The rating levels are definitely clear, but there are a lot of photos that receive 1 star which is supposedly a snapshot, that clearly is not a snapshot. If a photo is staged, in a studio, uses off camera flash, etc...it by definition is not a snapshot. A photo that is not great, but obviously not a snapshot should receive a 2 star rating by default.

Victoria de Martigny's picture

Based on the definition of the rating system, you are correct Tony... but it can be counter-intuitive to give a 2-star rating to a really crappy studio shot... especially since the next step up is "portfolio worthy" and there is big spread between a terrible studio shot and one that is ready for your portfolio, so it's hard to give the entire spectrum 2 stars.

Tony Pica's picture

If a shot needs work, it's not ready for your portfolio. If it's ready for your portfolio, it probably doesn't need work. Seems pretty cut and dry to me.

Victoria de Martigny's picture

Tony, yes, though it still seems unfair to give a really bad studio shot (that really deserves 1-star but can’t be given 1-star because the photographer used a strobe) the same 2-star rating as a great studio shot that just needs a small tweak to be portfolio-ready. It is the inability to rate with these subtleties in mind that is the shortfall of the rating system.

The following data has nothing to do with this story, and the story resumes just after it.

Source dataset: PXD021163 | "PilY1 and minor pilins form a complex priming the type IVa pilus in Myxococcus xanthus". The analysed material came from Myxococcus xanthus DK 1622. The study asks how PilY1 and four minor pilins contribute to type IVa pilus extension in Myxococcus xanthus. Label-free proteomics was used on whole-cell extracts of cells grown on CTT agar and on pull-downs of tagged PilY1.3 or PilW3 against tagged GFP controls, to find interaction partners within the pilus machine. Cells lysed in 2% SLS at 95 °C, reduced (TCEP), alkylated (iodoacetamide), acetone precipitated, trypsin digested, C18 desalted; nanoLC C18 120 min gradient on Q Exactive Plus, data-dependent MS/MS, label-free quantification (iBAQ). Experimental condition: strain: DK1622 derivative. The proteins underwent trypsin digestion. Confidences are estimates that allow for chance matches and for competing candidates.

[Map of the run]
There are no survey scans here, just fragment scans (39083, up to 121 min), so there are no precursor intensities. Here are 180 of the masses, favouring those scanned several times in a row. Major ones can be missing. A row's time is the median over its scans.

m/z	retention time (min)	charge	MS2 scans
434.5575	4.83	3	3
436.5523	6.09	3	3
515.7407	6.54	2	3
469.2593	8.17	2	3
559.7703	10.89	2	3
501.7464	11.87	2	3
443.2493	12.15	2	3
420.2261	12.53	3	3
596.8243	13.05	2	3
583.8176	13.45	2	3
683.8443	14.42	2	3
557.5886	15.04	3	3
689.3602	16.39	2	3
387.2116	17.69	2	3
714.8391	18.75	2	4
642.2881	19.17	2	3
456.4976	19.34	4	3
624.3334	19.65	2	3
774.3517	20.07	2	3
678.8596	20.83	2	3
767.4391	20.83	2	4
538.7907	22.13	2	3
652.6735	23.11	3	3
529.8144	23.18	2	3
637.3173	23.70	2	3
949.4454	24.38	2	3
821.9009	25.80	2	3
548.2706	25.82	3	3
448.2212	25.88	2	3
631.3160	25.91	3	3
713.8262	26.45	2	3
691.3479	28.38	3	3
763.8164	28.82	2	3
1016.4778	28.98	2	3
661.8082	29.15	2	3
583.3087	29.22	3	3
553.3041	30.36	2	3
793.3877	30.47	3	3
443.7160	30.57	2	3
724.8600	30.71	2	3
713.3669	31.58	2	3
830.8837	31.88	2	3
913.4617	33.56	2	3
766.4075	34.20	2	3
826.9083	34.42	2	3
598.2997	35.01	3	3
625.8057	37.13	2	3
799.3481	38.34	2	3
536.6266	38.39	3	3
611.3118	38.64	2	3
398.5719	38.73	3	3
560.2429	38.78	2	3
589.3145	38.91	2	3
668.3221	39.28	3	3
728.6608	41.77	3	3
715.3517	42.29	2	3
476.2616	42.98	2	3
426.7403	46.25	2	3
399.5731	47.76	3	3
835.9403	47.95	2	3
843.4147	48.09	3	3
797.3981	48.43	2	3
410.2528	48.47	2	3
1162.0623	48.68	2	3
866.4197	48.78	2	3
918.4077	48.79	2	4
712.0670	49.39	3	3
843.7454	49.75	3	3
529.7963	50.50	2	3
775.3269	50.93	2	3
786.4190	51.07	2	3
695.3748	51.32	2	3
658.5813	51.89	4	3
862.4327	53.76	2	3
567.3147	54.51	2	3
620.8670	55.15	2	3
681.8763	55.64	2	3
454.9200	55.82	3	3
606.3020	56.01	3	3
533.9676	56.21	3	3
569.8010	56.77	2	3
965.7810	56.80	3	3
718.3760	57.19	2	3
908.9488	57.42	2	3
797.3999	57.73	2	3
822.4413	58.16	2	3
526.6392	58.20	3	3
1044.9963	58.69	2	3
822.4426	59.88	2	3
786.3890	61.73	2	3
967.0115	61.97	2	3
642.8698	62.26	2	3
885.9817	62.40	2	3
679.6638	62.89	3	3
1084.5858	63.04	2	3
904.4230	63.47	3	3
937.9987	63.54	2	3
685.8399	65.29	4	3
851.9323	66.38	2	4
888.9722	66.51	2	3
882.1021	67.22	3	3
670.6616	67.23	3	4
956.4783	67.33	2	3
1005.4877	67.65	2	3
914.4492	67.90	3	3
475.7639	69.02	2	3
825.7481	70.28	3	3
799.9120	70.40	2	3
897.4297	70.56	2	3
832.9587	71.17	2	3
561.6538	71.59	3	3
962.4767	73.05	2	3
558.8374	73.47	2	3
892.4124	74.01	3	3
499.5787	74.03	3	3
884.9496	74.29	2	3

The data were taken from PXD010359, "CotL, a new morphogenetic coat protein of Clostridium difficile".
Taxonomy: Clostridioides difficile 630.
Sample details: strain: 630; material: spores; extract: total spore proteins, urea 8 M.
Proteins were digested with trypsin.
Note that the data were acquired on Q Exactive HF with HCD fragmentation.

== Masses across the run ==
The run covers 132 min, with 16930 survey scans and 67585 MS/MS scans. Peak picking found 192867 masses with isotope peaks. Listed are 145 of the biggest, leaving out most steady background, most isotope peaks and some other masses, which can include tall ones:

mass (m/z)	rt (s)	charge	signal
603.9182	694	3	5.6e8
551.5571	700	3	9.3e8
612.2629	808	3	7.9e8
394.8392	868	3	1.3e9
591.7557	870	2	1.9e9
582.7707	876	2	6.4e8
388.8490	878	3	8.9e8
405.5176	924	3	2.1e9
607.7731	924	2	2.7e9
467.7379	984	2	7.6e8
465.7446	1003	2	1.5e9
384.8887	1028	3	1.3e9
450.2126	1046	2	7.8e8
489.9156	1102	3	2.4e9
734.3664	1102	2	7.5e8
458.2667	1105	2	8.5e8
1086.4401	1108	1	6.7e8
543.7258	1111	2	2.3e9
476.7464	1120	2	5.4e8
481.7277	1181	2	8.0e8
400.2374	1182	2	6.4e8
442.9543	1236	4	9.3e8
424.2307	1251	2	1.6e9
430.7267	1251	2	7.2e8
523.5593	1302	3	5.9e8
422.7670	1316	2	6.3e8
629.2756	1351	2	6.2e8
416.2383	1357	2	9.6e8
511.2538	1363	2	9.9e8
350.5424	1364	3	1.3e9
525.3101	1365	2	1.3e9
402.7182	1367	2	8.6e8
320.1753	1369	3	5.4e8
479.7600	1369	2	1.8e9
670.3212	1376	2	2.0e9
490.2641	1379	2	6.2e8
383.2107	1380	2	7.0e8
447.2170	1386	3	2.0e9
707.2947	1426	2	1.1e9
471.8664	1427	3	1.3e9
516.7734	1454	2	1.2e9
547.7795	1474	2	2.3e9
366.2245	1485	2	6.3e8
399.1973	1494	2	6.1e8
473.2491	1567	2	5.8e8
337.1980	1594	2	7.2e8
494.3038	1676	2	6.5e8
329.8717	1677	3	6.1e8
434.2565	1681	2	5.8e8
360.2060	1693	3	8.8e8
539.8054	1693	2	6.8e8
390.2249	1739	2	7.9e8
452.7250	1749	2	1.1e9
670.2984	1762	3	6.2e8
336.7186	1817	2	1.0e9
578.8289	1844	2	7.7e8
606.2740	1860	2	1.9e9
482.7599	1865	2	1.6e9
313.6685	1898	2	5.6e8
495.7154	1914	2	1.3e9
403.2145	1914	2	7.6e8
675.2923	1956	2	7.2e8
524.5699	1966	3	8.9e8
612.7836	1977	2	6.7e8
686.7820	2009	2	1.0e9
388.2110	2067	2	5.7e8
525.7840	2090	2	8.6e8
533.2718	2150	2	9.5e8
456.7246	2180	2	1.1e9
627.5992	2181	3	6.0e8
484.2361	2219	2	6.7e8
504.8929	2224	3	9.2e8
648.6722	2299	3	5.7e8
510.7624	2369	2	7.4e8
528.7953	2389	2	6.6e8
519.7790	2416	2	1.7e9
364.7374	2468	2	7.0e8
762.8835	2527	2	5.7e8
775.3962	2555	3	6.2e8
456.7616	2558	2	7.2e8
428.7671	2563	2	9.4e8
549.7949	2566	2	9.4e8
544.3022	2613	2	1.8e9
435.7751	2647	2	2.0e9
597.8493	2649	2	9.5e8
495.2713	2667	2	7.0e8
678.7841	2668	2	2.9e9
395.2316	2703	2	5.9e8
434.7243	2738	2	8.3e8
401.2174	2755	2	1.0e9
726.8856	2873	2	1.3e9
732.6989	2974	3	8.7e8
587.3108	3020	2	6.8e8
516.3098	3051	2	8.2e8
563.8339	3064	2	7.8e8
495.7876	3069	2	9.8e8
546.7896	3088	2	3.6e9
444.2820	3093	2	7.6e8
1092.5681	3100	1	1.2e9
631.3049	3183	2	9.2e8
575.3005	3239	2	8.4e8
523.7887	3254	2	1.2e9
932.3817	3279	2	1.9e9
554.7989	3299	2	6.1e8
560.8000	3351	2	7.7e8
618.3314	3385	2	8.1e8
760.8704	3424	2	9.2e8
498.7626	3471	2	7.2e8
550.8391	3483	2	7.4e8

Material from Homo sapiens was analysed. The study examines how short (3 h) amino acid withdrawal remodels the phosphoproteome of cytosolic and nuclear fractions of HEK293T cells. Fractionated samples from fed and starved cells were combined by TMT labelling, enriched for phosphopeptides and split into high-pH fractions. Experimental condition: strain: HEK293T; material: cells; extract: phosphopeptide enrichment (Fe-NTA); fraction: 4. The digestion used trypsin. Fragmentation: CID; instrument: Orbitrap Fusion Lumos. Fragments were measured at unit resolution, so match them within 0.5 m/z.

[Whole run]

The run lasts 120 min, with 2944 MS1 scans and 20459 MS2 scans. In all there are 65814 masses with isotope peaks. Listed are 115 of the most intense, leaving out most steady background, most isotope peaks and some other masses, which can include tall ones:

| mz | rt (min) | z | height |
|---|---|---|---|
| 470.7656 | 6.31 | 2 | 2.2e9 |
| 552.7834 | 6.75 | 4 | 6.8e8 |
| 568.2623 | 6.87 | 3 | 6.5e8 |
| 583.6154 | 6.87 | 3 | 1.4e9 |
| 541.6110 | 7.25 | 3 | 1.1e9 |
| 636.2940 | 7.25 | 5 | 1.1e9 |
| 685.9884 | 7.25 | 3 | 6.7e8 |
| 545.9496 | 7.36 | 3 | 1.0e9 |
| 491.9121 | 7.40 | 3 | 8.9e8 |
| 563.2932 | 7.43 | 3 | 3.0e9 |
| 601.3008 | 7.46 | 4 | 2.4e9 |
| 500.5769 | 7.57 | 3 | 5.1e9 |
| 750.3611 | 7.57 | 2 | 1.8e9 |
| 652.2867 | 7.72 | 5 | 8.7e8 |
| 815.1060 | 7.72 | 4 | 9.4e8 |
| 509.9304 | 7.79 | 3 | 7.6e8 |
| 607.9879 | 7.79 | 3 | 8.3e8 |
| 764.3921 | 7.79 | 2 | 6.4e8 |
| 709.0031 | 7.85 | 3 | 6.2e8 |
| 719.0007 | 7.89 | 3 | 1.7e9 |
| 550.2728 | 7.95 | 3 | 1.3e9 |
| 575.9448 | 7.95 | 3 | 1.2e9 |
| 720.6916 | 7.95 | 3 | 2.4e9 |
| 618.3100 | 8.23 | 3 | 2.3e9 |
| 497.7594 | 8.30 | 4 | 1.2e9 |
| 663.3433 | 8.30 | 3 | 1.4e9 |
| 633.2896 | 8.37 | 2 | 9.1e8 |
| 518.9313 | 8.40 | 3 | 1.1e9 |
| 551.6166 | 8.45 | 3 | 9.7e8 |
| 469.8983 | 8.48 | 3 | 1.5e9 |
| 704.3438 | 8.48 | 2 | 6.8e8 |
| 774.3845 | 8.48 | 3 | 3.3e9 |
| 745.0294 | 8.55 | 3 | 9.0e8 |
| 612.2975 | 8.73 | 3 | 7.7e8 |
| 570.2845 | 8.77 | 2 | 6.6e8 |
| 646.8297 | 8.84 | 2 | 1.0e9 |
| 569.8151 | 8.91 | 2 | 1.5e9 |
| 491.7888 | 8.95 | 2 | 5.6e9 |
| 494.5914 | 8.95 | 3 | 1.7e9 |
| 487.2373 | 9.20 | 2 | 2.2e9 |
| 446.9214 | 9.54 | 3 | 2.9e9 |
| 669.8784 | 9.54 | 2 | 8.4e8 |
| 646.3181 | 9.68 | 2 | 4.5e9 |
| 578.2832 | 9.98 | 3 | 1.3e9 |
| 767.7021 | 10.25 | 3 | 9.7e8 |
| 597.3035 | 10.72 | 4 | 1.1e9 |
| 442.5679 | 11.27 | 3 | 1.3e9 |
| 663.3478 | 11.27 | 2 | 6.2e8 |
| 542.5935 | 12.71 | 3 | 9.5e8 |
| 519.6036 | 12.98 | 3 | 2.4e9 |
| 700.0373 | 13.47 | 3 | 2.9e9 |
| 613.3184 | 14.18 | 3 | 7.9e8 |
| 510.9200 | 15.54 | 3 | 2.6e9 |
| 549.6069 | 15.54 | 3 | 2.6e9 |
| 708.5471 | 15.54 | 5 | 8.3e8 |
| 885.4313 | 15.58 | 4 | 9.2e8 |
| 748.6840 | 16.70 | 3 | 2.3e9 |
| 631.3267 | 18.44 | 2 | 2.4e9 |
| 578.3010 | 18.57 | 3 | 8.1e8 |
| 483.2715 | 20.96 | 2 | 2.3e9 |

Abdullah Almousalli's picture

At the same time, it’s also possible for a “snapshot” taken on a phone to be given a high rating based on other factors that are in control of the photographer—composition, angle, etc.

Tri Nguyen's picture

I like your lighting but the background/location is boring, it'd be more interesting if it was in a boxing gym. Right now it's just a really good picture of a boxer. One of the photo the boxer gave a little smile i dont really like. I feel like the expression could be better.

Stan Banash's picture

Tri - I can see your point. But I think that this is more of a portrait than an environmental portrait. That said, an environmental portrait would look great with the model. Maybe something like Lee did in PR with his jiu jitsu coach

Guy Stevens's picture

Your photos are ranking between 2 and 3 stars, which appears to be average for most of these contests. I would have to agree that they are average as professional photos go. You asked for critiques when you put your photos online, so that's what you got.

Simon Patterson's picture

A heads up Lee, Patrick and team : this is the last Fstoppers post that allows commenting. All articles subsequent to this one do not show the green "Post" button to allow commenting.

Edit: it is now fixed.

Ruth Carll's picture

Not so! Most of the posts in groups still won't accept comments.

Simon Patterson's picture

Oh you're right, the problem remains in several places!

Michael Grauerholz's picture

My image wasn't showing up, but I figured out how to delete and repost. Now I don't know how to delete this comment, because I'm just that good.

Contest Submissions

Click on the thumbnails below to comment and vote on each image.

Click here to learn about the Fstoppers rating system and what each star value means.